Southern Rock had sought £15.5m over poor claims handling and missing fee income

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Endsleigh has settled with Southern Rock in a legal dispute in which it was accused of inadequate claims handling and pocketing referrals.

Gibraltar-based insurer Southern Rock was seeking £15.5m from Endsleigh, according to the writ, but both parties have declined to reveal the amounts of money involved in the final settlement.

Endsleigh handled 50,000 claims for Southern Rock from 2004 to November 2008.

The two firms fell out when Southern Rock claimed Endsleigh took too long to settle the claims, which Endsleigh strongly denied.

Southern Rock amended the writ this year to also accuse Endsleigh of pocketing referral fee income that it should have had also had a cut of.

An Endsleigh spokesman said: “We have reached a mutually acceptable agreement, the terms of which remain completely confidential.

“We are pleased that reaching this compromise allows a line to be drawn under these proceedings.”

Markerstudy also accuses Endsleigh of being an inadequate outsourced claims handler.

Insurance Times also understands Endsleigh will meet representatives of Markerstudy this week and that the two parties could reach a solution to their dispute.

An Endsleigh spokesman declined to give details of the proceedings.

But Markerstudy revealed in its latest filed accounts that it expects to recover at least £6m from Endsleigh, which handled Markerstudy’s claims until 1 July 2008.

News of the settlement follows last week’s approval by the House of Commons of the government’s ban on referral fees in personal injury cases.

MPs voted by a majority of 306 to 228 to pass the Legal Aid, Sentencing and Punishment of Offenders Bill, which includes the government’s recently included amendment to ban referral fees.

But the House voted by 302 to 208 against former justice secretary Jack Straw’s amendment to make the payment and receipt of referral fees a criminal offence.

Explaining the government’s decision not to pursue the criminal­isation of referral fees, justice minister Jonathan Djanogly said: “Creating a criminal offence would be a very blunt instrument in this case.”

He said that it would be “very difficult” to prove beyond reasonable doubt that money had changed hands for the referral of a potential claimant.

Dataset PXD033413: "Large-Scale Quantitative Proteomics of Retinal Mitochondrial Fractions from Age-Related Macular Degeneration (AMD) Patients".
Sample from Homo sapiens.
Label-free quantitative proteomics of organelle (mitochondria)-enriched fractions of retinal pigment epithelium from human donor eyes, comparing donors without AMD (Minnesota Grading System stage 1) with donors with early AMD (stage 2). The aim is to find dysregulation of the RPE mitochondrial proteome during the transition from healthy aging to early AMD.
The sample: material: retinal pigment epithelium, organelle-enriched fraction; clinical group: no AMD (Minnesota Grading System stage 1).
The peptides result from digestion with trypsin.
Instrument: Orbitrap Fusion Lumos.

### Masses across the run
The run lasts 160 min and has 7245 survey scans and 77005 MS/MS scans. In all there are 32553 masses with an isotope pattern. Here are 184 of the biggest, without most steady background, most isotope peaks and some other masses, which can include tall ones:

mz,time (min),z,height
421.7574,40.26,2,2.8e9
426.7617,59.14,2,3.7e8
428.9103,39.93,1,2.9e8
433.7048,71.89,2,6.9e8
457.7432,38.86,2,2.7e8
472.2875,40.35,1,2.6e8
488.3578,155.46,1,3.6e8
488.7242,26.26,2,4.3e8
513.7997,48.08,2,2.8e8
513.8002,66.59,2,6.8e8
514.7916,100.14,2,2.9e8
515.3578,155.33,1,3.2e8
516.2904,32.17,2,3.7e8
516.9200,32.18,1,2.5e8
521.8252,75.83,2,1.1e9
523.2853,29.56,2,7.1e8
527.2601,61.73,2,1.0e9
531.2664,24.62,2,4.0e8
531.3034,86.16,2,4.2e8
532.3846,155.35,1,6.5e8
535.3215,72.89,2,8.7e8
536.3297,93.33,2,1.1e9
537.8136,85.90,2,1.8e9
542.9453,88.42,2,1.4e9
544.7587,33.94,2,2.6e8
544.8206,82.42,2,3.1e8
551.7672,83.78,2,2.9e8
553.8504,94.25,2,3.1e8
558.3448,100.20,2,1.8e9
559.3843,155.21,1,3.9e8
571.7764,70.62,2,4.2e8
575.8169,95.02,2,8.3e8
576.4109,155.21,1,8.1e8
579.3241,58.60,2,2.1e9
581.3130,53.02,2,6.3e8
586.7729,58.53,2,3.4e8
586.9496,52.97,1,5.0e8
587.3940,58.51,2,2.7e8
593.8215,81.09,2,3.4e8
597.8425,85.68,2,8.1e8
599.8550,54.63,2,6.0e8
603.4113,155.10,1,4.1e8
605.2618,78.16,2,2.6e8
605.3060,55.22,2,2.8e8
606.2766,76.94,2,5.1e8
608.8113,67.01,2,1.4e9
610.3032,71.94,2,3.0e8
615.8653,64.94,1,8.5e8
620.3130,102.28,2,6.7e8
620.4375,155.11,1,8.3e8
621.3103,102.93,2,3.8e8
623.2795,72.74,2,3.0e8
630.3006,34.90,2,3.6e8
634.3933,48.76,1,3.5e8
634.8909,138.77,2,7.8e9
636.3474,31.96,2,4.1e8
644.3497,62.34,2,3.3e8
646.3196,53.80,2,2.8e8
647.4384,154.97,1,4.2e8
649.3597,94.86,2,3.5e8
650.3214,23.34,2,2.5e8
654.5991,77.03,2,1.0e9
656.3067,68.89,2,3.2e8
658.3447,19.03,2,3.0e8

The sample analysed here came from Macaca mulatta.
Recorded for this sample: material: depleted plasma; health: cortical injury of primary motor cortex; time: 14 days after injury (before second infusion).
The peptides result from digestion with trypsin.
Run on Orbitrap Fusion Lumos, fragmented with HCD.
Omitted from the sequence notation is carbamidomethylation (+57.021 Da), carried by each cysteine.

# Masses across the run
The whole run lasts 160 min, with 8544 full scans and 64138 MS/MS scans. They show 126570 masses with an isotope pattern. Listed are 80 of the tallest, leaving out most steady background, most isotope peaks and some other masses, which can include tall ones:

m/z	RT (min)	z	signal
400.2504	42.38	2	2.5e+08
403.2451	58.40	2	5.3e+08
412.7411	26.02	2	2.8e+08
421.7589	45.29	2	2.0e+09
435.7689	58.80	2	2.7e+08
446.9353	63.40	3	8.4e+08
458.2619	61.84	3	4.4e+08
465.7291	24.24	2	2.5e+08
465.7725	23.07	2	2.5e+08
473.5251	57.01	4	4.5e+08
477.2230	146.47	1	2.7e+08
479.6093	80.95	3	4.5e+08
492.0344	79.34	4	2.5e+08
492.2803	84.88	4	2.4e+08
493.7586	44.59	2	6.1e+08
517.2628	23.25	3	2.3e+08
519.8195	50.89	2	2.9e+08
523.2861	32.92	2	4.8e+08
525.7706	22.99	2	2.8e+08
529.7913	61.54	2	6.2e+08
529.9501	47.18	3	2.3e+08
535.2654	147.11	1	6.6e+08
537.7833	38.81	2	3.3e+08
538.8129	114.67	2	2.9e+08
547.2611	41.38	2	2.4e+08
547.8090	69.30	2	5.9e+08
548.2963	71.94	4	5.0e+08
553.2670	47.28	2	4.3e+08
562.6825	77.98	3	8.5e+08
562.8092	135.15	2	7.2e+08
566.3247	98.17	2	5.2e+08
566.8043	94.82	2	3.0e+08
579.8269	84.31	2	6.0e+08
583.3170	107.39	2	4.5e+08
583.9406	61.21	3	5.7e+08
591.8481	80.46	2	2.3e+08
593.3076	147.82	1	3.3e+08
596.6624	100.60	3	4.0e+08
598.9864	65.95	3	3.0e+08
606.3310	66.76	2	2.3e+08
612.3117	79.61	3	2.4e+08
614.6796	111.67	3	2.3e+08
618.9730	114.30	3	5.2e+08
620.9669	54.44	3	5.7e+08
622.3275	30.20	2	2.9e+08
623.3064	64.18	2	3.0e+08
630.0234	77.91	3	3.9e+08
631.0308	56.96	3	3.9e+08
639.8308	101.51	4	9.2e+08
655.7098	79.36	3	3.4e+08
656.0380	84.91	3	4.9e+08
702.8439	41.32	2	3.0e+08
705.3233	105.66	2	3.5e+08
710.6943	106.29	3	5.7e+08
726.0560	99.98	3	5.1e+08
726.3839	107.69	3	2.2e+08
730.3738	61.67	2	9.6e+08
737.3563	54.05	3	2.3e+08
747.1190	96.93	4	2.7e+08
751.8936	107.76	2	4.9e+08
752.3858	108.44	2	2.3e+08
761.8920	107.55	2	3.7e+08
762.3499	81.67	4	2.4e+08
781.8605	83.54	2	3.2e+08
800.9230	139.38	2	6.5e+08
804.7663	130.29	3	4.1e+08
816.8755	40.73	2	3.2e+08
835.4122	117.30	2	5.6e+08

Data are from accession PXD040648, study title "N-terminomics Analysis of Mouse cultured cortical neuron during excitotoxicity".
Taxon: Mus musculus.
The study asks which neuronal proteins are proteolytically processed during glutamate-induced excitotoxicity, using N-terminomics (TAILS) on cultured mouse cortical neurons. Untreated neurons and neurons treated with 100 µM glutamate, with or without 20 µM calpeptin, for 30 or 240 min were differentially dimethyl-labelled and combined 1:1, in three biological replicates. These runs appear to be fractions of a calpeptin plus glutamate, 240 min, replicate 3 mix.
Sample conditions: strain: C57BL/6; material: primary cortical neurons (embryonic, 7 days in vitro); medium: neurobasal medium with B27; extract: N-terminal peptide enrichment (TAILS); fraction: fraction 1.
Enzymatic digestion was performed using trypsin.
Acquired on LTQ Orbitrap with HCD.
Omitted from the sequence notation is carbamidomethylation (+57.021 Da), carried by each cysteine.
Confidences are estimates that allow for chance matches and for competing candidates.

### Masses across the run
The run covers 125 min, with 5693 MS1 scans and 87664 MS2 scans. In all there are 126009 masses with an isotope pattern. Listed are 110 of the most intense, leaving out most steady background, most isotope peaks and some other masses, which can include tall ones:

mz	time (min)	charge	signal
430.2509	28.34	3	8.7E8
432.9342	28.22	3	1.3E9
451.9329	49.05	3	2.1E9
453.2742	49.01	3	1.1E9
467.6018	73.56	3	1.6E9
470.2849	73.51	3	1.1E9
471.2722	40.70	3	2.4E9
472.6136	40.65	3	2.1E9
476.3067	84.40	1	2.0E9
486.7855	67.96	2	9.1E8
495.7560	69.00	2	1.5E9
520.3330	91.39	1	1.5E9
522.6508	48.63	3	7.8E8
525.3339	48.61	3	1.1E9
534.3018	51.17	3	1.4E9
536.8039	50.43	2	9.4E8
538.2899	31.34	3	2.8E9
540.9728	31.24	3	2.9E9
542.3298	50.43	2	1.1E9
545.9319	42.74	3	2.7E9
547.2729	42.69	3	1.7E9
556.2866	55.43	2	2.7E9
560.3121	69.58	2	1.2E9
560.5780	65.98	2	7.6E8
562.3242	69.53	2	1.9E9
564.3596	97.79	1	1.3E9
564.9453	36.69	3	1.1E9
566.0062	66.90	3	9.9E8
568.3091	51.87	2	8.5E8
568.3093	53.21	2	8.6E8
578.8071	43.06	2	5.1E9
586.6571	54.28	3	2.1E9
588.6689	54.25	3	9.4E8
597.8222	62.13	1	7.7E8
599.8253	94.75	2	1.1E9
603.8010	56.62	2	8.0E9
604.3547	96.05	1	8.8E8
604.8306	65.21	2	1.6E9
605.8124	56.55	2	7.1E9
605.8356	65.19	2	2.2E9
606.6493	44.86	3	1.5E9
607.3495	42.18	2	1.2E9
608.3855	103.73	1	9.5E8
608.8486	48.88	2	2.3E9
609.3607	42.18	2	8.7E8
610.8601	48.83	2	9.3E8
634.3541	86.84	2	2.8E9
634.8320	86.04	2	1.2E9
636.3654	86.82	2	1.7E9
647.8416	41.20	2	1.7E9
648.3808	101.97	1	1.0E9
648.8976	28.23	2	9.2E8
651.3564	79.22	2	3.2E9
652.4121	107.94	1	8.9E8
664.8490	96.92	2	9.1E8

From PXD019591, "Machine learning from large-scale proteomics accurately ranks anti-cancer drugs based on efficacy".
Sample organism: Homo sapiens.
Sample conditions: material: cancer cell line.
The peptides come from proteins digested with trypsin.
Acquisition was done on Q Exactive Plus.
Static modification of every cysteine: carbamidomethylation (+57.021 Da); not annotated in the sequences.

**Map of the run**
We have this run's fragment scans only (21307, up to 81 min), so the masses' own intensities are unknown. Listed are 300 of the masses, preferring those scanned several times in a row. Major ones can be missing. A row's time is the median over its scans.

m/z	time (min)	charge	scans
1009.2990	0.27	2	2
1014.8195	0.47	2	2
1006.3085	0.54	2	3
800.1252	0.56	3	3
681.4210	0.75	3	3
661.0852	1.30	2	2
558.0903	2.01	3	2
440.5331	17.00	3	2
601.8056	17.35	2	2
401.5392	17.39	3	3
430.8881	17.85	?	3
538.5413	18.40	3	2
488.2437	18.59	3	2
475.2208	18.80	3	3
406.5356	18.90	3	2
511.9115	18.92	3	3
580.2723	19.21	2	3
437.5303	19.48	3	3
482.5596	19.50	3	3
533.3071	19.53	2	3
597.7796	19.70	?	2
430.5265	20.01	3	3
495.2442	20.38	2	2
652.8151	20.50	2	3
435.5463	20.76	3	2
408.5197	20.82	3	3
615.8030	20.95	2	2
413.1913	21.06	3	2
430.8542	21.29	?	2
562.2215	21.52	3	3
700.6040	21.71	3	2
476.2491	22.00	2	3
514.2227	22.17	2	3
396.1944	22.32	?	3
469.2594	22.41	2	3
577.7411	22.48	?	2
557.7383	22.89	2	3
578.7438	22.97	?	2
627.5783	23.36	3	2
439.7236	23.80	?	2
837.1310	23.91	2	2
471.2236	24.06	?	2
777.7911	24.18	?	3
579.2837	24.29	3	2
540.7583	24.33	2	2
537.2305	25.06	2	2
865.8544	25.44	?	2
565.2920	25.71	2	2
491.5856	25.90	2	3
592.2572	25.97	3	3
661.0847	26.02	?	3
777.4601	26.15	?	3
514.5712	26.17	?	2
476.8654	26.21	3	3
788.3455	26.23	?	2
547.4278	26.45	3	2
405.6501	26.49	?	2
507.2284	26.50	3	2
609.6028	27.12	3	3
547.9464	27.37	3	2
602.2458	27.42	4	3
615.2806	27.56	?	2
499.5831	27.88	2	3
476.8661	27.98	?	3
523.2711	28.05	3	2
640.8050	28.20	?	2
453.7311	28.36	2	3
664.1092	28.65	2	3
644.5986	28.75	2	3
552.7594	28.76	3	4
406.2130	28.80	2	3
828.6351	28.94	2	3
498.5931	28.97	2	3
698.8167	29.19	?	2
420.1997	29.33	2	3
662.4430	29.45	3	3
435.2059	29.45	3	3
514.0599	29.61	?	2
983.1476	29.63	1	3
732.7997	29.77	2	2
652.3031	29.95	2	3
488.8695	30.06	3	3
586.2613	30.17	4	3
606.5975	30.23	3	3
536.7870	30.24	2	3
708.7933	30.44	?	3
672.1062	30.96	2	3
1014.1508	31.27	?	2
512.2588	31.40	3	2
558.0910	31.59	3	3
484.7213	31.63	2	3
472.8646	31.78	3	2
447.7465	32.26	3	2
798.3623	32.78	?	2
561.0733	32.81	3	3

Djanogly said that it would be better for the payment of referral fees to be treated as a regulatory offence, which would be enforced by bodies like the FSA. He also told the House of Commons that justice secretary Ken Clarke is looking at extending the referral fee ban beyond personal injury cases. The bill will now pass to the House of Lords for its approval.

Pass notes: Referral fee ban

How will the referral fee ban work?
The government has said that the payment and receipt of referral fees will be a regulatory, rather than a criminal, offence.

What difference does this distinction make?
By going down the government’s favoured route, the ban will be policed by regulators, such as the FSA and the Solicitors Regulation Authority. This won’t catch everybody. But it will catch all regulated firms including insurers, brokers, lawyers and claims management companies, as well as public sector bodies like hospitals and police forces. The government believes the net will be cast sufficiently wide to disrupt the referral fee gravy train.

What are the pros and cons of criminalising referral fees?
The government argues it would have been difficult to enforce a referral fee ban as a criminal offence. Ex-justice secretary Jack Straw says criminalising referral fees would be a more powerful deterrent.

We say …

● A settlement avoids messy civil litigation at a time when referral fees are in the public eye. It could have been embarrassing for Endsleigh’s parent, Zurich, which took a strong stance on referral fees.
● The deal leaves Endsleigh’s management to focus on Project Windmill, the development of a low cost aggregator insurance platform for Zurich.